Connected: Essential tools for crowdsourcing ideas

At some point in recent history, consultation became a dirty word. It’s unfortunate because consultation is a key component of a well-functioning society and a tool for good democracy and decision making.

Connected picBy Matthew O'Driscoll

But how do unions and other social movements make sure that our consultation processes are inclusive, safe, sound and secure?

Simply put: social movements need tools.

Social movements like Occupy used social media to organise and showed us the power of people coming together for a common cause. WikiLeaks showed us the potential for collaboration in the dissemination of information.

Here in New Zealand we have Loomio, a web based tool for group decision-making. It allows dispersed groups to reach decisions quickly and take constructive action. Users simply login, create a group around a particular topic or issue and start having a conversation on a Facebook-like wall set up. When a decision needs to be made questions are posed to the group with the option for them to agree, abstain, disagree or block. As the conversation and decisions stack up a consensus starts to emerge.

To use the jargon of the field it’s a simple way of crowd-sourcing ideas and building submissions. Wellington City Council used Loomio as part of their consultation process on The Right Mix, a programme of work looking at the way it manages alcohol in Wellington City.

Over the ditch is Bang the Table, which has a similar online model as Loomio but comes armed with even more tools for engagement. Using a mix of moderated forums, surveys, story gathering and Q&A tools. Bang the Table takes traditional town-hall style meetings and replicates them online in a safe environment. There’s even module for stakeholders and community members to help organisations prioritise where their funds are going.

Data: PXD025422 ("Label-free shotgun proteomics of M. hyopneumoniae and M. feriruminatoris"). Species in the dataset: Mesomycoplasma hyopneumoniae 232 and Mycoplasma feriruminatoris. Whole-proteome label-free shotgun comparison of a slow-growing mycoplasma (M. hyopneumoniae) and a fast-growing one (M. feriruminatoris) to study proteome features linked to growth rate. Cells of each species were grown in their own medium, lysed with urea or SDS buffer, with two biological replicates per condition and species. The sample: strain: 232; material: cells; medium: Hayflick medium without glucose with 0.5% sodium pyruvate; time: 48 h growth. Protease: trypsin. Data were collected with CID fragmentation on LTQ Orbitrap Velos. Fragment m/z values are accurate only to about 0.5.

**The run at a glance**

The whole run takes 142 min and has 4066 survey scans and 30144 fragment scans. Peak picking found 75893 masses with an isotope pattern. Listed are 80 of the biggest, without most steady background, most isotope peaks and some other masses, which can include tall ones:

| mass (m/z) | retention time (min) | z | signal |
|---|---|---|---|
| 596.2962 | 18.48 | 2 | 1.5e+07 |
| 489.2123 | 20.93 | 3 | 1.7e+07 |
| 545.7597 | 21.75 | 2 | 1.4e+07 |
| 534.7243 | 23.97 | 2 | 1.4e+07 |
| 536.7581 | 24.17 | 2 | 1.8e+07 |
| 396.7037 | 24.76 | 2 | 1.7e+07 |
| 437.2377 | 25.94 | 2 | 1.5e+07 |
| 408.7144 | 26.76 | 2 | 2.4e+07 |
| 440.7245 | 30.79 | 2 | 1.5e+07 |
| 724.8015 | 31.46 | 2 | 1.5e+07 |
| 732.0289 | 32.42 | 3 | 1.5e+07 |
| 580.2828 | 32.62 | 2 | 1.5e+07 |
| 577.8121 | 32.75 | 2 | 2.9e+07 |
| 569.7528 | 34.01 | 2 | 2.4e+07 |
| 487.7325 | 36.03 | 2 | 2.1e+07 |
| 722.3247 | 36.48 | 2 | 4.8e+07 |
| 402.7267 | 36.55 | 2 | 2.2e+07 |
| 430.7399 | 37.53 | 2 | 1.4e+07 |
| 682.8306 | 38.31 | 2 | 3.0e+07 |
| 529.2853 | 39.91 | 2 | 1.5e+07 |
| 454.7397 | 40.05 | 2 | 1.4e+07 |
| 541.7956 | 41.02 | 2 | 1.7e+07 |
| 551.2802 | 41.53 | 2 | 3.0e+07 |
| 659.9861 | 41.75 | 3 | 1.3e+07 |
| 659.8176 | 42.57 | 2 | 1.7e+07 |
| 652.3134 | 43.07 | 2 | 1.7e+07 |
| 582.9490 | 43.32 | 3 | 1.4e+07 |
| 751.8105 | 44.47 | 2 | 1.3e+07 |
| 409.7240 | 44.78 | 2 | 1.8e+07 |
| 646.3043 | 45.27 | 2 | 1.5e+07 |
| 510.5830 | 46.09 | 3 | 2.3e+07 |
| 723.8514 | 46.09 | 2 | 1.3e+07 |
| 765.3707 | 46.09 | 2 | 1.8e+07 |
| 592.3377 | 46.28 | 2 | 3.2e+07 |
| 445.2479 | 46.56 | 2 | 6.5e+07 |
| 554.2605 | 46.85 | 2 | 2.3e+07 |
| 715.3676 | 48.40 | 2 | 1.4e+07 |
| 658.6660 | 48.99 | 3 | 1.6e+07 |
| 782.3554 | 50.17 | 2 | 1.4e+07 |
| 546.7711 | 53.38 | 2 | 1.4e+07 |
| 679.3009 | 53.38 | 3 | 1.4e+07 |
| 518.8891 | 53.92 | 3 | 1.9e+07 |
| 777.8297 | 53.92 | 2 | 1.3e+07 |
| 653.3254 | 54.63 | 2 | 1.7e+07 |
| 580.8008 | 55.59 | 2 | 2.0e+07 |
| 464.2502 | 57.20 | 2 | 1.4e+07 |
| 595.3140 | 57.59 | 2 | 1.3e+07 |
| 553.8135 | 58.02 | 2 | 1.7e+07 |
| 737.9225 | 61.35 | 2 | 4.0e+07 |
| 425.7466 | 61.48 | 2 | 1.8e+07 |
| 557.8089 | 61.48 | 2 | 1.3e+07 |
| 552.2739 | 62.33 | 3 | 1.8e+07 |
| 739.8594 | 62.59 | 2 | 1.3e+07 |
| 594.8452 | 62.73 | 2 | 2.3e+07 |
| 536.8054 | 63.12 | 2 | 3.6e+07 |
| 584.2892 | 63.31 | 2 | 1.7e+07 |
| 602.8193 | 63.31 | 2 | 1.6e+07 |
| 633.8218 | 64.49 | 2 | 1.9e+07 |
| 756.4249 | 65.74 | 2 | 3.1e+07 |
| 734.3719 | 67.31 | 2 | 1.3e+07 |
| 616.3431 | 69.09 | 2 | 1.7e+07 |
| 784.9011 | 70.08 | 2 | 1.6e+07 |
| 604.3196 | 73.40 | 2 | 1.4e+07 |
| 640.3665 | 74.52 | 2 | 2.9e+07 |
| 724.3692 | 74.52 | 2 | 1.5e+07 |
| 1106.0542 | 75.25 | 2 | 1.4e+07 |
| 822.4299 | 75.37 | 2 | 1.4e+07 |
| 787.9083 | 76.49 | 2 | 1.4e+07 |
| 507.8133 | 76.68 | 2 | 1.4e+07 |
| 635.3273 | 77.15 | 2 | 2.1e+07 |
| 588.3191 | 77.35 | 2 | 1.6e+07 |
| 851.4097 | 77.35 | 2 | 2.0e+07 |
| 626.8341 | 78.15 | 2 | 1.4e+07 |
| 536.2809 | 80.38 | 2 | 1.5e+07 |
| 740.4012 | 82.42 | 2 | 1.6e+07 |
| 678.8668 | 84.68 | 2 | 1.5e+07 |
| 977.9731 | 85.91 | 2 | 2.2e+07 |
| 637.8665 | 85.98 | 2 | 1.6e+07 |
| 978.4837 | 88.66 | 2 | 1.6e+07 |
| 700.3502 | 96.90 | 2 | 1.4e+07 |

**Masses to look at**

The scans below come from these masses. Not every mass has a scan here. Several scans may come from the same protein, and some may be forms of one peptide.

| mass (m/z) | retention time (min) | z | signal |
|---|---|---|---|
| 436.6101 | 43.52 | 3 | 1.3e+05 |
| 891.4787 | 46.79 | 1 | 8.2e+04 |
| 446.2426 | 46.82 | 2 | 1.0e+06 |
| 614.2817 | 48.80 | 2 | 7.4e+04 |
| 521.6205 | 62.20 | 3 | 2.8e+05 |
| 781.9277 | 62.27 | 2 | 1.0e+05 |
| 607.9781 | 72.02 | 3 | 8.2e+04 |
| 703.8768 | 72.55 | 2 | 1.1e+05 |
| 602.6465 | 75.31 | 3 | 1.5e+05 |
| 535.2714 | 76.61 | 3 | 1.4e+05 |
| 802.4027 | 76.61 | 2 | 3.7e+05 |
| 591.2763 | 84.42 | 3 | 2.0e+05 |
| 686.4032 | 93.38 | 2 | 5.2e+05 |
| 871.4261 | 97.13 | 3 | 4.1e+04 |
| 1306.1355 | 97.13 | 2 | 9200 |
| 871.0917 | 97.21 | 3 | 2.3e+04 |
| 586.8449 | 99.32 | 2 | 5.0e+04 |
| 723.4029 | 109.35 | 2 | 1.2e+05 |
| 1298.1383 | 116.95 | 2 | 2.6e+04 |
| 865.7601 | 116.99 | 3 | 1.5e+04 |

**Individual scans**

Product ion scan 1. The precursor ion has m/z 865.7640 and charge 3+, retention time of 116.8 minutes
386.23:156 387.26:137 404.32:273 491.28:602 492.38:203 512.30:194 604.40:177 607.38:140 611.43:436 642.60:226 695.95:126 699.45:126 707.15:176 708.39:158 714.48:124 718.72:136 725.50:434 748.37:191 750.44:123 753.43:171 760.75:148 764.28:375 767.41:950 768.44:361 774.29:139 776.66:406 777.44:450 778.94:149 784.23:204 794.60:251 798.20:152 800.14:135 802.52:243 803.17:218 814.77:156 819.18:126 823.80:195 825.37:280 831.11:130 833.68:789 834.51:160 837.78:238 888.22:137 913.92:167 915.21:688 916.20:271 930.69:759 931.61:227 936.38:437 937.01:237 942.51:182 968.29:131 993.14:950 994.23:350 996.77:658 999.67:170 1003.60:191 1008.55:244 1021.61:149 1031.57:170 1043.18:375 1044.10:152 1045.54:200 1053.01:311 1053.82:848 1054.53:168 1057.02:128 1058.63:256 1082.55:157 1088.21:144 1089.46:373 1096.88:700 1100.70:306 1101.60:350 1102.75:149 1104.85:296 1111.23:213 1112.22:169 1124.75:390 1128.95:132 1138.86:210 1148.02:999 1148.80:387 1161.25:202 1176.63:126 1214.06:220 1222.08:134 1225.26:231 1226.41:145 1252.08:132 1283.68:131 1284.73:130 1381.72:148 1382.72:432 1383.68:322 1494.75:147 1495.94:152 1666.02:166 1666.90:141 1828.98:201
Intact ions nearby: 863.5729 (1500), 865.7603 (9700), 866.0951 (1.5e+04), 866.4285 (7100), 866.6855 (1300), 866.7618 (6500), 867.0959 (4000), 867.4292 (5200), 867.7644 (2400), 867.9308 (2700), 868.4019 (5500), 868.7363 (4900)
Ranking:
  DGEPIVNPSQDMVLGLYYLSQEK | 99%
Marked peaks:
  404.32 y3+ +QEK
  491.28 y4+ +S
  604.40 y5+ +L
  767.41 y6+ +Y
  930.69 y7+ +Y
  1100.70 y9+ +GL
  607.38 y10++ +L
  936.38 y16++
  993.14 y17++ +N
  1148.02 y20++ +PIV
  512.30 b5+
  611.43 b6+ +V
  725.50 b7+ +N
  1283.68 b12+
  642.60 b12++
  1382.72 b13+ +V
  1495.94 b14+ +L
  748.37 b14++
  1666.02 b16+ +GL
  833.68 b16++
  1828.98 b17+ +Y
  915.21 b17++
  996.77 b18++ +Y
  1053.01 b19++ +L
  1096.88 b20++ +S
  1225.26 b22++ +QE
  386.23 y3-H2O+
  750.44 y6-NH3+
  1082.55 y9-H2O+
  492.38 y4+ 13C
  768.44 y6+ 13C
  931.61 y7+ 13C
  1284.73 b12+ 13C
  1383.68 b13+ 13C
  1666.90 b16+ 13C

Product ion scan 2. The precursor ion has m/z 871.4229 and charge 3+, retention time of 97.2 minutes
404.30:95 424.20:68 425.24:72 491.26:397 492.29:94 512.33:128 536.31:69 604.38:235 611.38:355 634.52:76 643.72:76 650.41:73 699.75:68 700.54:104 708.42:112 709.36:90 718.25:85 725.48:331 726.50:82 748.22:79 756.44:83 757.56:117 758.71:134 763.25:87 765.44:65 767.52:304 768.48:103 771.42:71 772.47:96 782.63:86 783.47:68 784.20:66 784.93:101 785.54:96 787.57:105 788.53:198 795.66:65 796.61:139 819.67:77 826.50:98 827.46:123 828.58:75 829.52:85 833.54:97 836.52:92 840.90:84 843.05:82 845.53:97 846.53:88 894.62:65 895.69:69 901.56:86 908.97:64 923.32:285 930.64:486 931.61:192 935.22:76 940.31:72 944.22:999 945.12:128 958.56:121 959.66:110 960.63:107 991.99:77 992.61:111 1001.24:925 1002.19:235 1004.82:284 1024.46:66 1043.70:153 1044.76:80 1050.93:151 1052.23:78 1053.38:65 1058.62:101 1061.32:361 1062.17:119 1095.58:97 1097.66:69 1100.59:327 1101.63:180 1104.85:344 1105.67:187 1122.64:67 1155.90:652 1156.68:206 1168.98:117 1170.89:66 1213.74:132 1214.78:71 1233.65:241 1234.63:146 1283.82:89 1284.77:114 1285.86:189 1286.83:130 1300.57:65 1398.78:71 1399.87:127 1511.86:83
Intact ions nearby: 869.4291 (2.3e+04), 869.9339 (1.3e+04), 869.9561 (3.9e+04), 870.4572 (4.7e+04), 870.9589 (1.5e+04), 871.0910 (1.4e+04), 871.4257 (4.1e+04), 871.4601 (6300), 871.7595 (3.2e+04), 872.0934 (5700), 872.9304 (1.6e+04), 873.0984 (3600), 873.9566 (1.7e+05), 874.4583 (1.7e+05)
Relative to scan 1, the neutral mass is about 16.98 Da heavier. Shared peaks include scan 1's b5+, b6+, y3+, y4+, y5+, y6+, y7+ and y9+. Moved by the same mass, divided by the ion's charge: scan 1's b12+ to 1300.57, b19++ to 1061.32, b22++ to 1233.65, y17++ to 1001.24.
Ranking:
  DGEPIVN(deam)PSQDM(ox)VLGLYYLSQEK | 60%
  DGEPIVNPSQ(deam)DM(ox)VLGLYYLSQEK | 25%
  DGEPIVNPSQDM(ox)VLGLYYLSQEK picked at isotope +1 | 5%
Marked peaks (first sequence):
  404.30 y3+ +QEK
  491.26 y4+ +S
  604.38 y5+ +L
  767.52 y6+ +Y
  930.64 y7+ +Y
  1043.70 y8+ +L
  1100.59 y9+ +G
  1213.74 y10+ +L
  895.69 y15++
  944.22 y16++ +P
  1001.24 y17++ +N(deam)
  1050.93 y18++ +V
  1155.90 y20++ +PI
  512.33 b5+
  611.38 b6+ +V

Bang the Table tools have been used widely across Australia with national and state government agencies, private sector clients, and community organisations.

Back here, Statistics New Zealand has an online consultation programme called Consider this… which gives users a chance to come together and interrogate data and information projects. Users can leave comments anonymously on screen for others to consider, or they can choose to post comments that can only be seen by the people conducting the consultation. 

At the heart of all of these technology solutions is consultation best practice. The Ministry for the Environment has a great resource guide on their website called Striking a Balance: A practice guide on consultation and communication for project advocates. It covers everything from the necessity of consultation in the first place to working with tangata whenua.

The next time your workplace considers consultation ask if you are following best practice and whether you have the right tools in place to get a worthwhile result so you’re not adding to the negative perceptions around this valuable work.



Bang the Table – a company that offers tools for engaging in collaborative learning, discussion, and debate.

Loomio – a web based tool for group decision-making.

Ministry for the Environment – advises the government on environmental laws, policies, standards and guidelines. Currently has 119 PSA members.

Occupy – an international protest movement against social and economic inequality.

Statistics New Zealand – our national statistical office. Currently has 463 PSA members.

WikiLeaks – an international, online, non-profit organisation which publishes secret information, news leaks, and classified media from anonymous sources.


This article is from the December 2013 issue of the PSA Journal. You can read back issues of the Journal by clicking here.